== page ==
A Little More On Northdown Ale And Margate Ale And Lambeth Ale And…

We have discussed Northdown ale before. One of the seventeenth century’s coastal ales that predate Burton’s arrival on the scene around 1712. Northdown of the strong ales that Locke described as “for sale” as opposed to home or estate use. But in that earlier Northdown post from, what, coming up on two years ago, most of the references to it are not contemporary to the 1600s. A lot of the discussion actually depends on one text, the 1723 The History and Antiquities of the Isle of Thanet by Rev John Lewis of Margate, which was itself then picked up in in an 1865 travel piece on Thanet published in The Athenaeum. To address that situation, I have been collecting more mid-seventeen century references over the weeks and months since then to do a better job of figuring out what was going on in the 1600s. One of the earliest I have found so far sits at the very helpful website Margate in Maps and Pictures compiled by one Anthony Lee, we read that in 1636:

John Taylor reported ‘there is a Towne neere Margate in Kent, (in the Isle of Thanett) called Northdowne, which Towne hath ingrost much Fame, Wealth, and Reputation from the prevalent potencie of their Attractive Ale’.*

Part of that potency related to the health of one’s nether regions, specifically kidney stones. In The Art of Longevity, or, A Diæteticall Instition by Edmund Gayton (1608-1666) we read this passage:

What is ale good for? look against his doors,
And you shall see them rotted with ale-showrs:
It hath this speciall commendation,
To cleanse the ureter, and break the Stone:
Just as a feather-bed the flint doth break,
So th’ other stone your North-down-ale alike…

The author Gayton appears to have been Oxford educated as well as both an accomplished writer as well as a medical man. This work was published in 1659 and is described by the wiki-mind as “a verse description of the wholesomeness or otherwise of various foods.” The passage above is in chapter eight, “Of Ale”. There are chapters on wine as well as meath or metheglin and also beer:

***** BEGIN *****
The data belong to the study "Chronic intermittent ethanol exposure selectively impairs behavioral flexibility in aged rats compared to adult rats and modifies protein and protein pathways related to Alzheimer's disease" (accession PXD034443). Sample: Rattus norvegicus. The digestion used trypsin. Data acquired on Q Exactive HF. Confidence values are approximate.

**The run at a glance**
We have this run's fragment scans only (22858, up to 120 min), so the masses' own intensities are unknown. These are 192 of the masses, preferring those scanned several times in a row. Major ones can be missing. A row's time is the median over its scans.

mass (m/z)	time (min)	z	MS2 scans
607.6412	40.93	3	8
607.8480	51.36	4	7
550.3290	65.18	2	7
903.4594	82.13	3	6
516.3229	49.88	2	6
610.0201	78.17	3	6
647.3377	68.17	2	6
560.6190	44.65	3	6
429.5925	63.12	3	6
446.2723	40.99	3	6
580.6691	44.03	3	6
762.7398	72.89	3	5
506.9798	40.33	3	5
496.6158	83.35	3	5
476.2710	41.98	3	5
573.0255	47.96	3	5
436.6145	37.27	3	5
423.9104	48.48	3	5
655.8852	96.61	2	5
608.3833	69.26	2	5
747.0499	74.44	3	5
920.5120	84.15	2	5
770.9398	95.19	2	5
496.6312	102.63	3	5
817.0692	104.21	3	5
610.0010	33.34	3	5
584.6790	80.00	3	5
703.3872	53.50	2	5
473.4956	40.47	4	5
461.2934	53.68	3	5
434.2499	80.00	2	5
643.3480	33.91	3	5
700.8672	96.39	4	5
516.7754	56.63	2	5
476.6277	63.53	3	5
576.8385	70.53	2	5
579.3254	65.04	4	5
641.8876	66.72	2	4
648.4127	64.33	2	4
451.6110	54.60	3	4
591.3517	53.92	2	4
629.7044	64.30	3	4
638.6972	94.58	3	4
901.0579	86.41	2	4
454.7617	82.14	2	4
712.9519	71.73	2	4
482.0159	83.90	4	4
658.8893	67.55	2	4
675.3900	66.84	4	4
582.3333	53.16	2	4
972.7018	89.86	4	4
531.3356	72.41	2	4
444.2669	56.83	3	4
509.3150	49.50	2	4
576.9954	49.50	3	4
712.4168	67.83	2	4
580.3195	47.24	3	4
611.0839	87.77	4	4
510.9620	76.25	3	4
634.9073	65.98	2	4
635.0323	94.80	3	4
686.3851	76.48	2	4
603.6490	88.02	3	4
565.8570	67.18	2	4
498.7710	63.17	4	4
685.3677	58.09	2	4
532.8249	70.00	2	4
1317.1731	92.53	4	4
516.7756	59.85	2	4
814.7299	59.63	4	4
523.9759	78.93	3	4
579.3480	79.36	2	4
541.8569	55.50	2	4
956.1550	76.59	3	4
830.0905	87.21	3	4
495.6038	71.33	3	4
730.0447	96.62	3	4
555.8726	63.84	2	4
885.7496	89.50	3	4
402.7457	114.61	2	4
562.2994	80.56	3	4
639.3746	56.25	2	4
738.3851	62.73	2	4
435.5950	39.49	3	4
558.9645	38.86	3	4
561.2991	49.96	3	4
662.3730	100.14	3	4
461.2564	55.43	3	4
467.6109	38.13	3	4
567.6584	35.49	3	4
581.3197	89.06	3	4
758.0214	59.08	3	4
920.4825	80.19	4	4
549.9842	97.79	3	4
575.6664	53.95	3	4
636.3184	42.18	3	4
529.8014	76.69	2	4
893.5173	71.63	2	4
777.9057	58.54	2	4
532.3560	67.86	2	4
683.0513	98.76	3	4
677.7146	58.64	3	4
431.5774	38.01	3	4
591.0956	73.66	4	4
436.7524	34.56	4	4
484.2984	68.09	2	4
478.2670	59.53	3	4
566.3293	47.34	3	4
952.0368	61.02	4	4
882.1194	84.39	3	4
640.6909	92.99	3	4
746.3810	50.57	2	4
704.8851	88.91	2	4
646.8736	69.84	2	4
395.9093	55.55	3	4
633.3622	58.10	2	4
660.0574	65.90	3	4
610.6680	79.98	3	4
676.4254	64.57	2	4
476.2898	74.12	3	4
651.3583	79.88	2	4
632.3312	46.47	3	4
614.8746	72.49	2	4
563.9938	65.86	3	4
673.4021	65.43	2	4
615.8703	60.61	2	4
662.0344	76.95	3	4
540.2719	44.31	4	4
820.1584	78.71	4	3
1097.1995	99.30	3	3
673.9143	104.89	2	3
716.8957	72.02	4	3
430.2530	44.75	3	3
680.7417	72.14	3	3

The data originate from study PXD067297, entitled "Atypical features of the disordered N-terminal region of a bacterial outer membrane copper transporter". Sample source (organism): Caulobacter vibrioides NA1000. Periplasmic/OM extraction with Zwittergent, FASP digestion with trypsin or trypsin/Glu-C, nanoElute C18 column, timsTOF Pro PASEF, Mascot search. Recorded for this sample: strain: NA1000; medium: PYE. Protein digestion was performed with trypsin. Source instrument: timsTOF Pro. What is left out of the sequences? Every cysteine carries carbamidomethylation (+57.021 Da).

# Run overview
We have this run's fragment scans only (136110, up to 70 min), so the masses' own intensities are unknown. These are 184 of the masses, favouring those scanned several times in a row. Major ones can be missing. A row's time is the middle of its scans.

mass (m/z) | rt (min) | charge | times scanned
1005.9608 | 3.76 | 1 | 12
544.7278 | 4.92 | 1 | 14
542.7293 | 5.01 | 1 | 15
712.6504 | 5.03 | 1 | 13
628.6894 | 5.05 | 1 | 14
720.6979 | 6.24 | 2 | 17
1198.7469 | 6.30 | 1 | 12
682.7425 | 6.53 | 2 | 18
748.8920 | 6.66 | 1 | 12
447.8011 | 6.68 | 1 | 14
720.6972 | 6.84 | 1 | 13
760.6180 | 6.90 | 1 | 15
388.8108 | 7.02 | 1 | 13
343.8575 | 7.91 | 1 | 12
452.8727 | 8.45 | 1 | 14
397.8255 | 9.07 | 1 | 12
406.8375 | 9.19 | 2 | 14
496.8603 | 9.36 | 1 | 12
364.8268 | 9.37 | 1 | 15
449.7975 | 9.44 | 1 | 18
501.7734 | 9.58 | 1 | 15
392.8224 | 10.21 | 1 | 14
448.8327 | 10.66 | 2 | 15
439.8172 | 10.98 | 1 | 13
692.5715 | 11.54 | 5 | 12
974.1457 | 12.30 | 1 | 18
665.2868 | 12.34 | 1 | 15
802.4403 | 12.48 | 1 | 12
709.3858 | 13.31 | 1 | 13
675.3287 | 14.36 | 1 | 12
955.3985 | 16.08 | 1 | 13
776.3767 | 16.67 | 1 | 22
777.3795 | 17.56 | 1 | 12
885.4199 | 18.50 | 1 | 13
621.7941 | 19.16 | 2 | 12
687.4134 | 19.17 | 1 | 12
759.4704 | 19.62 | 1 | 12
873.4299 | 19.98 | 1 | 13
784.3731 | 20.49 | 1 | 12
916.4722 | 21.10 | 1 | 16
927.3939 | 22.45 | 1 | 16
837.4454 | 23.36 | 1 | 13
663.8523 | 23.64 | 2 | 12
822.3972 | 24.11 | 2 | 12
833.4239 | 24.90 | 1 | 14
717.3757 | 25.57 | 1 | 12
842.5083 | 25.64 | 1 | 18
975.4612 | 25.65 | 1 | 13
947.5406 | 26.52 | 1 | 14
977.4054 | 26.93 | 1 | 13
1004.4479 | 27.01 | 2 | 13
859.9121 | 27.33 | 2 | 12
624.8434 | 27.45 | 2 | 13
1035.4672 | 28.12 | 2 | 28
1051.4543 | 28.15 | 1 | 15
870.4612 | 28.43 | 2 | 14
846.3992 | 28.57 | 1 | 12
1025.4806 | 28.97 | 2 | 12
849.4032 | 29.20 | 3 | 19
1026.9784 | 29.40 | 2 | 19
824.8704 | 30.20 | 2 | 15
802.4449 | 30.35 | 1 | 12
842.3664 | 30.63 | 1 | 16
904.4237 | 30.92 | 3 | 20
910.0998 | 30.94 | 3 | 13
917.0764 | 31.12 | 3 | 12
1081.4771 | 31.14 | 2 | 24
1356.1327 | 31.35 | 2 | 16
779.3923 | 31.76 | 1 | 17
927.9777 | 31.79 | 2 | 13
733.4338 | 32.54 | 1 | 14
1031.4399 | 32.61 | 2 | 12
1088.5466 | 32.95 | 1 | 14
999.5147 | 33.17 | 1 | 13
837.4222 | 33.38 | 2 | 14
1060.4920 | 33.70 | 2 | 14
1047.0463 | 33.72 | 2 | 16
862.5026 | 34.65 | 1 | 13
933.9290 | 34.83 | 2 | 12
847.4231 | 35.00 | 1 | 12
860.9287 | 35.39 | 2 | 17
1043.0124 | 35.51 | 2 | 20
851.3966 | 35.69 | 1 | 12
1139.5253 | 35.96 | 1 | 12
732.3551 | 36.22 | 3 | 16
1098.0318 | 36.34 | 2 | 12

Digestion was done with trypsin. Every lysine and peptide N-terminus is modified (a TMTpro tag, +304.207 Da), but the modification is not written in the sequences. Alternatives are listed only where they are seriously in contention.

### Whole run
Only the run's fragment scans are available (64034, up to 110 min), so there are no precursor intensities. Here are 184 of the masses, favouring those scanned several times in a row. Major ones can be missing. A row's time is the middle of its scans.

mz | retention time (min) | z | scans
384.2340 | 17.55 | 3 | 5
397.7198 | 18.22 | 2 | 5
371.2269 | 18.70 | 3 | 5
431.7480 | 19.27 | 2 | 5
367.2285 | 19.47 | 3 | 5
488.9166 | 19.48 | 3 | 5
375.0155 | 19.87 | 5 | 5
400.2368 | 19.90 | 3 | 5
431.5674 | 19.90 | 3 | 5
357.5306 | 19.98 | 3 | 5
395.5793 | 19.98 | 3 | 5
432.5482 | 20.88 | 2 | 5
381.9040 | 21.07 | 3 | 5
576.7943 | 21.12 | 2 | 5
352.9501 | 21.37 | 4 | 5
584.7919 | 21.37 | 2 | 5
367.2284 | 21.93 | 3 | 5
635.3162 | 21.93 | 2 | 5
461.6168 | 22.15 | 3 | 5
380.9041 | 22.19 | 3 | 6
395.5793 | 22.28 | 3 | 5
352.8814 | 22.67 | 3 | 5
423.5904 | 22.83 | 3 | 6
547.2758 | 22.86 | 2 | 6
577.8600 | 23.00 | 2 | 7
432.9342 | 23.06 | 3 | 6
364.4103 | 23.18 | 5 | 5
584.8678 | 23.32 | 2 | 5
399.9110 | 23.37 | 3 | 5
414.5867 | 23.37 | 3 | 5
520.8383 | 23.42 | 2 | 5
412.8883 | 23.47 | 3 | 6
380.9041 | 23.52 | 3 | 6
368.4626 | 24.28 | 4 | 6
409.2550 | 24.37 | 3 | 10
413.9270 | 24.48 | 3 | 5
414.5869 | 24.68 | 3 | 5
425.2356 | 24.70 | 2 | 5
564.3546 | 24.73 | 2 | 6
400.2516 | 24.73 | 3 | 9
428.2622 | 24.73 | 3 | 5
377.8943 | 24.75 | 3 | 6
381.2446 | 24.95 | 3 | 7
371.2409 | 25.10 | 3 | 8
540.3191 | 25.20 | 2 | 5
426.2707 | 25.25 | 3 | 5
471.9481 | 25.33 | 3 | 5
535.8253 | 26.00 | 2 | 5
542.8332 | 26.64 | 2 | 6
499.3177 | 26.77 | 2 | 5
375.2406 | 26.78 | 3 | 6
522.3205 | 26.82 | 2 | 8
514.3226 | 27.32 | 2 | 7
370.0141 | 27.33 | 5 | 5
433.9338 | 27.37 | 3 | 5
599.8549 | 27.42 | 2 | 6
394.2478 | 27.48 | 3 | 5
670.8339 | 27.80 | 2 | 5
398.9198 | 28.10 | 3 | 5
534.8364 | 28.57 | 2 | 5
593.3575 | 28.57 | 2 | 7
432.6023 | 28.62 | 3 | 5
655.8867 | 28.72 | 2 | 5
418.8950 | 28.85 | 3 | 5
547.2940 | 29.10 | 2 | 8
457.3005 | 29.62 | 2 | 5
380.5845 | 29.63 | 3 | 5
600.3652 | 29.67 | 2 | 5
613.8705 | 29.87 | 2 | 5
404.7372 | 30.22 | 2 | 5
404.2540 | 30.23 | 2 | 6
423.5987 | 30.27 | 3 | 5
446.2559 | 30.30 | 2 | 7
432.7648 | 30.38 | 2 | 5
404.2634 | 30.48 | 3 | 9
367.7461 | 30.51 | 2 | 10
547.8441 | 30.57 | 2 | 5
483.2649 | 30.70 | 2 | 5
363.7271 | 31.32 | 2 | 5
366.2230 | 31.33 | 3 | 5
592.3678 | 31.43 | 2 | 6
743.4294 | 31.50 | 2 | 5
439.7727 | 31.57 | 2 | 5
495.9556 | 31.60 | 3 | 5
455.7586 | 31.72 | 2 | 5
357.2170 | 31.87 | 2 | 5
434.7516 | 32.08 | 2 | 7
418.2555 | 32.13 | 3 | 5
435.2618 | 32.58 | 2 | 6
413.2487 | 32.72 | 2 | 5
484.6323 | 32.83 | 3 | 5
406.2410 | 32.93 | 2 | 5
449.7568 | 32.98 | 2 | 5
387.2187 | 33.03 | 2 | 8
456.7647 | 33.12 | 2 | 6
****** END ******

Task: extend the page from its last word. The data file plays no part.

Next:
Beer is a hop remov’d from ale, the hop
from a damn’d weed is a common crop…

I like the date of that work. That is two years before 1661’s publication in Wit and Drollery, Joviall Poems: Corrected and much amended, with Additions by the well known coded duo “Sir I. M. Ia. S” and “Sir W. D. I. D.” and the fabulous poem “On the Praise of Fat Men” in which we have the lovely lines which I only saw in a footnote before offering other healthful (or perhaps health-related) properties:

But now, for rules before we eat,
And how to chuse right battning meat,
For spoon-meat, barly-broth and jelly,
Very good is for the belly.
For mornings draught your north-down-ale**
Will make you oylely as a Whale;
But he that will not out flesh wit
Must at the good Canary sit;
For ’tis a saying very fine
Give me the fat mans wit in wine…

And, again, Northdown ale is the drink of the great and good. With a health related effect if not benefit. And, like those 1620s letters seeking September ale or beer for the Sir Horace Vere’s English delegation to the Netherlands, there are letters from Finch family files seeking shipments of Northdown to be sent to Constantinople in the 1670s where Sir John Finch was stationed as ambassador of England to the Ottoman Empire.